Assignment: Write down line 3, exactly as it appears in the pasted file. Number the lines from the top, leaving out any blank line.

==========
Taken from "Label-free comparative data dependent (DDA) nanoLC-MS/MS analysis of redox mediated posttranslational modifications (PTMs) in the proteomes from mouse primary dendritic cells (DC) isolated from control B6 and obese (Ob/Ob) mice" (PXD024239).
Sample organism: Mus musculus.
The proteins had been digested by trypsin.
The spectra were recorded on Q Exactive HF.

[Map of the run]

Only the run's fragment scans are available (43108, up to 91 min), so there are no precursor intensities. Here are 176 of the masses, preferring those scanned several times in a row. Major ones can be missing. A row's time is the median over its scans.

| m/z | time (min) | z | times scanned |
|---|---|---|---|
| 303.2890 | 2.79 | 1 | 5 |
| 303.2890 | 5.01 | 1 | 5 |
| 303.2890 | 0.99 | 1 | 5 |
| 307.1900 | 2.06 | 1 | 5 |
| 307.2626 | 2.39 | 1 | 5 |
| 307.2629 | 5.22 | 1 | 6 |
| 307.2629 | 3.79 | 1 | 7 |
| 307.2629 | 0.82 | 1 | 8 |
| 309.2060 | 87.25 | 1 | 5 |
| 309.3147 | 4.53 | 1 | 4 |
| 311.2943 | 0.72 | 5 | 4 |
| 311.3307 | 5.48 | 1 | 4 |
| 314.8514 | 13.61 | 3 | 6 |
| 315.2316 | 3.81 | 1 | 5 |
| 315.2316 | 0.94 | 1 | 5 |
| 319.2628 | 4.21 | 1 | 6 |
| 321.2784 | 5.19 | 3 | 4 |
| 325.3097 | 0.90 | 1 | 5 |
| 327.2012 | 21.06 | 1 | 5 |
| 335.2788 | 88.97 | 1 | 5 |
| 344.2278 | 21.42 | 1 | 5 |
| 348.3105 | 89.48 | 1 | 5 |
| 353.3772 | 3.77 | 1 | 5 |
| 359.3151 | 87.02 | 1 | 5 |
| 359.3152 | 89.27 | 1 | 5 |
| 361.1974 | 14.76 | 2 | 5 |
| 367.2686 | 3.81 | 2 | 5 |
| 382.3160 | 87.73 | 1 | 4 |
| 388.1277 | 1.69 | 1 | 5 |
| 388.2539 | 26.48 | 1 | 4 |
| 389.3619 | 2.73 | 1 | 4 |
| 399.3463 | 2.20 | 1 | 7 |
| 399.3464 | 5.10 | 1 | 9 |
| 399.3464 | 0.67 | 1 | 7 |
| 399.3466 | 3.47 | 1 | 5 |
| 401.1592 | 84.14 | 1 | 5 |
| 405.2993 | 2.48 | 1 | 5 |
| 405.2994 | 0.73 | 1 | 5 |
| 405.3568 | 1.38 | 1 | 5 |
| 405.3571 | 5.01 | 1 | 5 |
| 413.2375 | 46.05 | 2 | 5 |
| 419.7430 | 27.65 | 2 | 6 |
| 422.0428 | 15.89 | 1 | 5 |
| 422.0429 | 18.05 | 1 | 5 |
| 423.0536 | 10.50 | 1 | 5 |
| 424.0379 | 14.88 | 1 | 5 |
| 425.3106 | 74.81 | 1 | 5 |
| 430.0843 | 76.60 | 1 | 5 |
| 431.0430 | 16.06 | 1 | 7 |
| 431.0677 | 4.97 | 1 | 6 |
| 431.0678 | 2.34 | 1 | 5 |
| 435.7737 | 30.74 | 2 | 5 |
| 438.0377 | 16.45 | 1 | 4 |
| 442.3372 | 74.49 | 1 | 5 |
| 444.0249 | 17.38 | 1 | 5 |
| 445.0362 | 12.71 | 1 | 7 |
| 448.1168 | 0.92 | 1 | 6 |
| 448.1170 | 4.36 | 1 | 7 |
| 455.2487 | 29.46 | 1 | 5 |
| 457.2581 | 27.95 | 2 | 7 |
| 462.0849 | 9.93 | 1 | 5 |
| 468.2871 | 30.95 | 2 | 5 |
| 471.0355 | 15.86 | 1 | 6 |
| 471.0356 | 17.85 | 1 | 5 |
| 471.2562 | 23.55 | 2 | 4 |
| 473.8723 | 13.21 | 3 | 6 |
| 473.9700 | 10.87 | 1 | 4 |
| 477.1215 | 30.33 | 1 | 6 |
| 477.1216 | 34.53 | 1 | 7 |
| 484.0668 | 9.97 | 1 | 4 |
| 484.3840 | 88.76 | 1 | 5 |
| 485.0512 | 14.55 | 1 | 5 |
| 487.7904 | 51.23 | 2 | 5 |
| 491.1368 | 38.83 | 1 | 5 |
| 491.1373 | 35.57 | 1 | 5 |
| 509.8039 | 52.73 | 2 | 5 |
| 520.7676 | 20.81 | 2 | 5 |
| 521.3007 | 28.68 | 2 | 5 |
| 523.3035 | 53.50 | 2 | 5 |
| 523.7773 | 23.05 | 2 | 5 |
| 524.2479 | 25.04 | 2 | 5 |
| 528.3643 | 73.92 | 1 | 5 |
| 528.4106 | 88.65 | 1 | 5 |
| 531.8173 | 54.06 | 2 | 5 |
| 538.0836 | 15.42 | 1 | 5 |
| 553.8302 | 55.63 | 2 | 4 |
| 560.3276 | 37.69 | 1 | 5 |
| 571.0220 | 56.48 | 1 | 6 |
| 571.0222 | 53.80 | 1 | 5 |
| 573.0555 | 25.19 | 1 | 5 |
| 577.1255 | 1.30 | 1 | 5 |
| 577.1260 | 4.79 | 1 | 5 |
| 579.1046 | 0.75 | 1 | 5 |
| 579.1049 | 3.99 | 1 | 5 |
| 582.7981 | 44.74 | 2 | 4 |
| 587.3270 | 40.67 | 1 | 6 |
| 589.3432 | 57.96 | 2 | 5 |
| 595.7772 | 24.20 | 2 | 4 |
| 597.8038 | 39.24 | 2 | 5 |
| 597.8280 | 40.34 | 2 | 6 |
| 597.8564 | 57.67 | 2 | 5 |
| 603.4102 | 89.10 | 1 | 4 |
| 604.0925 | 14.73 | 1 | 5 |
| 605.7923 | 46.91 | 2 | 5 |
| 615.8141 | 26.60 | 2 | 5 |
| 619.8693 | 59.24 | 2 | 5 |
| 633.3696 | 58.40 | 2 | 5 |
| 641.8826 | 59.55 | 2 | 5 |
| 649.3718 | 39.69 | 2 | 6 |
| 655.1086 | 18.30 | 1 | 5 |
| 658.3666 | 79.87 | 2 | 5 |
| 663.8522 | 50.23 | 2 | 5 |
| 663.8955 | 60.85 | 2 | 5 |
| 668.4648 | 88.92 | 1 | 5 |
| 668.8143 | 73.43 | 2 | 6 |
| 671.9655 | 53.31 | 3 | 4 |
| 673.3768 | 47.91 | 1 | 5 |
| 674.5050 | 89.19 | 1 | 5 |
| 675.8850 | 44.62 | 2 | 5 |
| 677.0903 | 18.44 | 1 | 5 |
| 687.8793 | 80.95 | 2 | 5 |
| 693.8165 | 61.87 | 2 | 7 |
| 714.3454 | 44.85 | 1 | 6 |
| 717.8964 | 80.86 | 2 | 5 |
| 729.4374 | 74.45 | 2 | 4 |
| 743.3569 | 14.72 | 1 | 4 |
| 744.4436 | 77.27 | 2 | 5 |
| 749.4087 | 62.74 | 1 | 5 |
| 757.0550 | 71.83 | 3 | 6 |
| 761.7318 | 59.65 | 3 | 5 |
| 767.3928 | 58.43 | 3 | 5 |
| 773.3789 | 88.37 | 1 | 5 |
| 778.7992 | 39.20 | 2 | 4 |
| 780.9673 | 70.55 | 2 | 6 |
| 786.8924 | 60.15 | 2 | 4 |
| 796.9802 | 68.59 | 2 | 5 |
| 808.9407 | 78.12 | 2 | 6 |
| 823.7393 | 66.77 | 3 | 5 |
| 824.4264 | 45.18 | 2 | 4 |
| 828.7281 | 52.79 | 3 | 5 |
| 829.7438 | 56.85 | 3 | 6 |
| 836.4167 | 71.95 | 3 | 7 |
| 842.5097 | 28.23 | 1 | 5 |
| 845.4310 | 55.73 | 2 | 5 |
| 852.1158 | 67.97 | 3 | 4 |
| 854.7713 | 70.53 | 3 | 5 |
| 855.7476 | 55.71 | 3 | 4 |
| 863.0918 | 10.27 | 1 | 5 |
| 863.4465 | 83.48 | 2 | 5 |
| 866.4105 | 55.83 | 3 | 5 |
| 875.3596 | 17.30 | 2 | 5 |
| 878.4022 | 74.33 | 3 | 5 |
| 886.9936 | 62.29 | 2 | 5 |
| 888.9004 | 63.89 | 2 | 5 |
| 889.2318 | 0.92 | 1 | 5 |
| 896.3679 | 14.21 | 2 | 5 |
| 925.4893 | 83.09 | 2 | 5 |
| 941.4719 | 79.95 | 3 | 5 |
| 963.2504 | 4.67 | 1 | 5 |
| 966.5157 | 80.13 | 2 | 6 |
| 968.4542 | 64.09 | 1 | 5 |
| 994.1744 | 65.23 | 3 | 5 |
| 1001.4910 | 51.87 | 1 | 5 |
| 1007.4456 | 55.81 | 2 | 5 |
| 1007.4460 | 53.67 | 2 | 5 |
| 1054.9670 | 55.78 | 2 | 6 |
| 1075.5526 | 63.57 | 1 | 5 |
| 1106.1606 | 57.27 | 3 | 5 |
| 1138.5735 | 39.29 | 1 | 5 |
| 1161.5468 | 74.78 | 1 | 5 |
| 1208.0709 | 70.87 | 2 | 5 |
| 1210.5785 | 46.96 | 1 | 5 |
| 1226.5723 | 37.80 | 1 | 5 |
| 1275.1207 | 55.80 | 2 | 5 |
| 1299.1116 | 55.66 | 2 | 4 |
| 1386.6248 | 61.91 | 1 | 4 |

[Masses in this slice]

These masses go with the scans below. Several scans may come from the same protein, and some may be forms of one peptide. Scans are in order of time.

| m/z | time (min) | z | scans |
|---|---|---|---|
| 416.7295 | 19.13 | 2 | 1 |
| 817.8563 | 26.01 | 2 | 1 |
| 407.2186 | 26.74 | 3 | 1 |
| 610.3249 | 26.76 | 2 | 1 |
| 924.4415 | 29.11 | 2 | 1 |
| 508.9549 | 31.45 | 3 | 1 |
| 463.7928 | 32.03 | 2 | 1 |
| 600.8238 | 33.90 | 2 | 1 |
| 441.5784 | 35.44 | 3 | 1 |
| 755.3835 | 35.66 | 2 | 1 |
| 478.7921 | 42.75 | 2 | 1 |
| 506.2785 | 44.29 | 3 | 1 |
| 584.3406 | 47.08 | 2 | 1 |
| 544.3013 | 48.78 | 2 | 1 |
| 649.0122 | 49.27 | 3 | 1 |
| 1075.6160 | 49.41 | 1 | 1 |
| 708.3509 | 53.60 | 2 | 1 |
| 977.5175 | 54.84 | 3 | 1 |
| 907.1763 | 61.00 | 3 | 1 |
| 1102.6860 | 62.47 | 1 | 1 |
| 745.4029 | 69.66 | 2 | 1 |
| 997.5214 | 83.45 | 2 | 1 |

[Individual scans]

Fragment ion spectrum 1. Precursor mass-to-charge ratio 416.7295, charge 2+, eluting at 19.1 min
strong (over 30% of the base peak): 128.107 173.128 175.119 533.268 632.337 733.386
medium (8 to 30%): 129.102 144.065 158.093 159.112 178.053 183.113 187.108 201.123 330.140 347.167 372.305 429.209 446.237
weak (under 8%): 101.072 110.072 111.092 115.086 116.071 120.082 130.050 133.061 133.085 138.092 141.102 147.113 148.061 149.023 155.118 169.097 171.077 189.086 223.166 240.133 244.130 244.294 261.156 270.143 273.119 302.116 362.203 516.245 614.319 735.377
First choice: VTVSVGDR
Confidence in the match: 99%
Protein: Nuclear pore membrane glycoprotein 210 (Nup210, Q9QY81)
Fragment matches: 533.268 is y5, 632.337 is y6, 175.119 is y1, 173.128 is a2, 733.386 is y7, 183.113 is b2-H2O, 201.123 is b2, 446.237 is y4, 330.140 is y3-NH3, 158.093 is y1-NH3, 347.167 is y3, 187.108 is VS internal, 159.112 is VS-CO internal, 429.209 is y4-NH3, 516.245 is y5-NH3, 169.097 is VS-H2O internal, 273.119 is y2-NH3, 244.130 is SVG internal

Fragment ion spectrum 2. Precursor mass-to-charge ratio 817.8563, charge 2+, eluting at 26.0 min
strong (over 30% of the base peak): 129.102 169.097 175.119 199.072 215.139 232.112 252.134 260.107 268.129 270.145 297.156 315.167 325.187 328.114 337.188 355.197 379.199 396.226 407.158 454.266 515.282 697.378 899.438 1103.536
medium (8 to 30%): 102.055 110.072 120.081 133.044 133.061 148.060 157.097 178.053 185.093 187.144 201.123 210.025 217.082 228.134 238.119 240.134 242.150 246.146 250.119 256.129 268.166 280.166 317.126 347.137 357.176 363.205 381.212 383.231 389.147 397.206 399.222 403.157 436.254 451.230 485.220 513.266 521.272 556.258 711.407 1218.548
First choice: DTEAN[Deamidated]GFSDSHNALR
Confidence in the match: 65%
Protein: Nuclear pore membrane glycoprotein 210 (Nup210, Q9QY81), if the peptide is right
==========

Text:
The proteins had been digested by trypsin.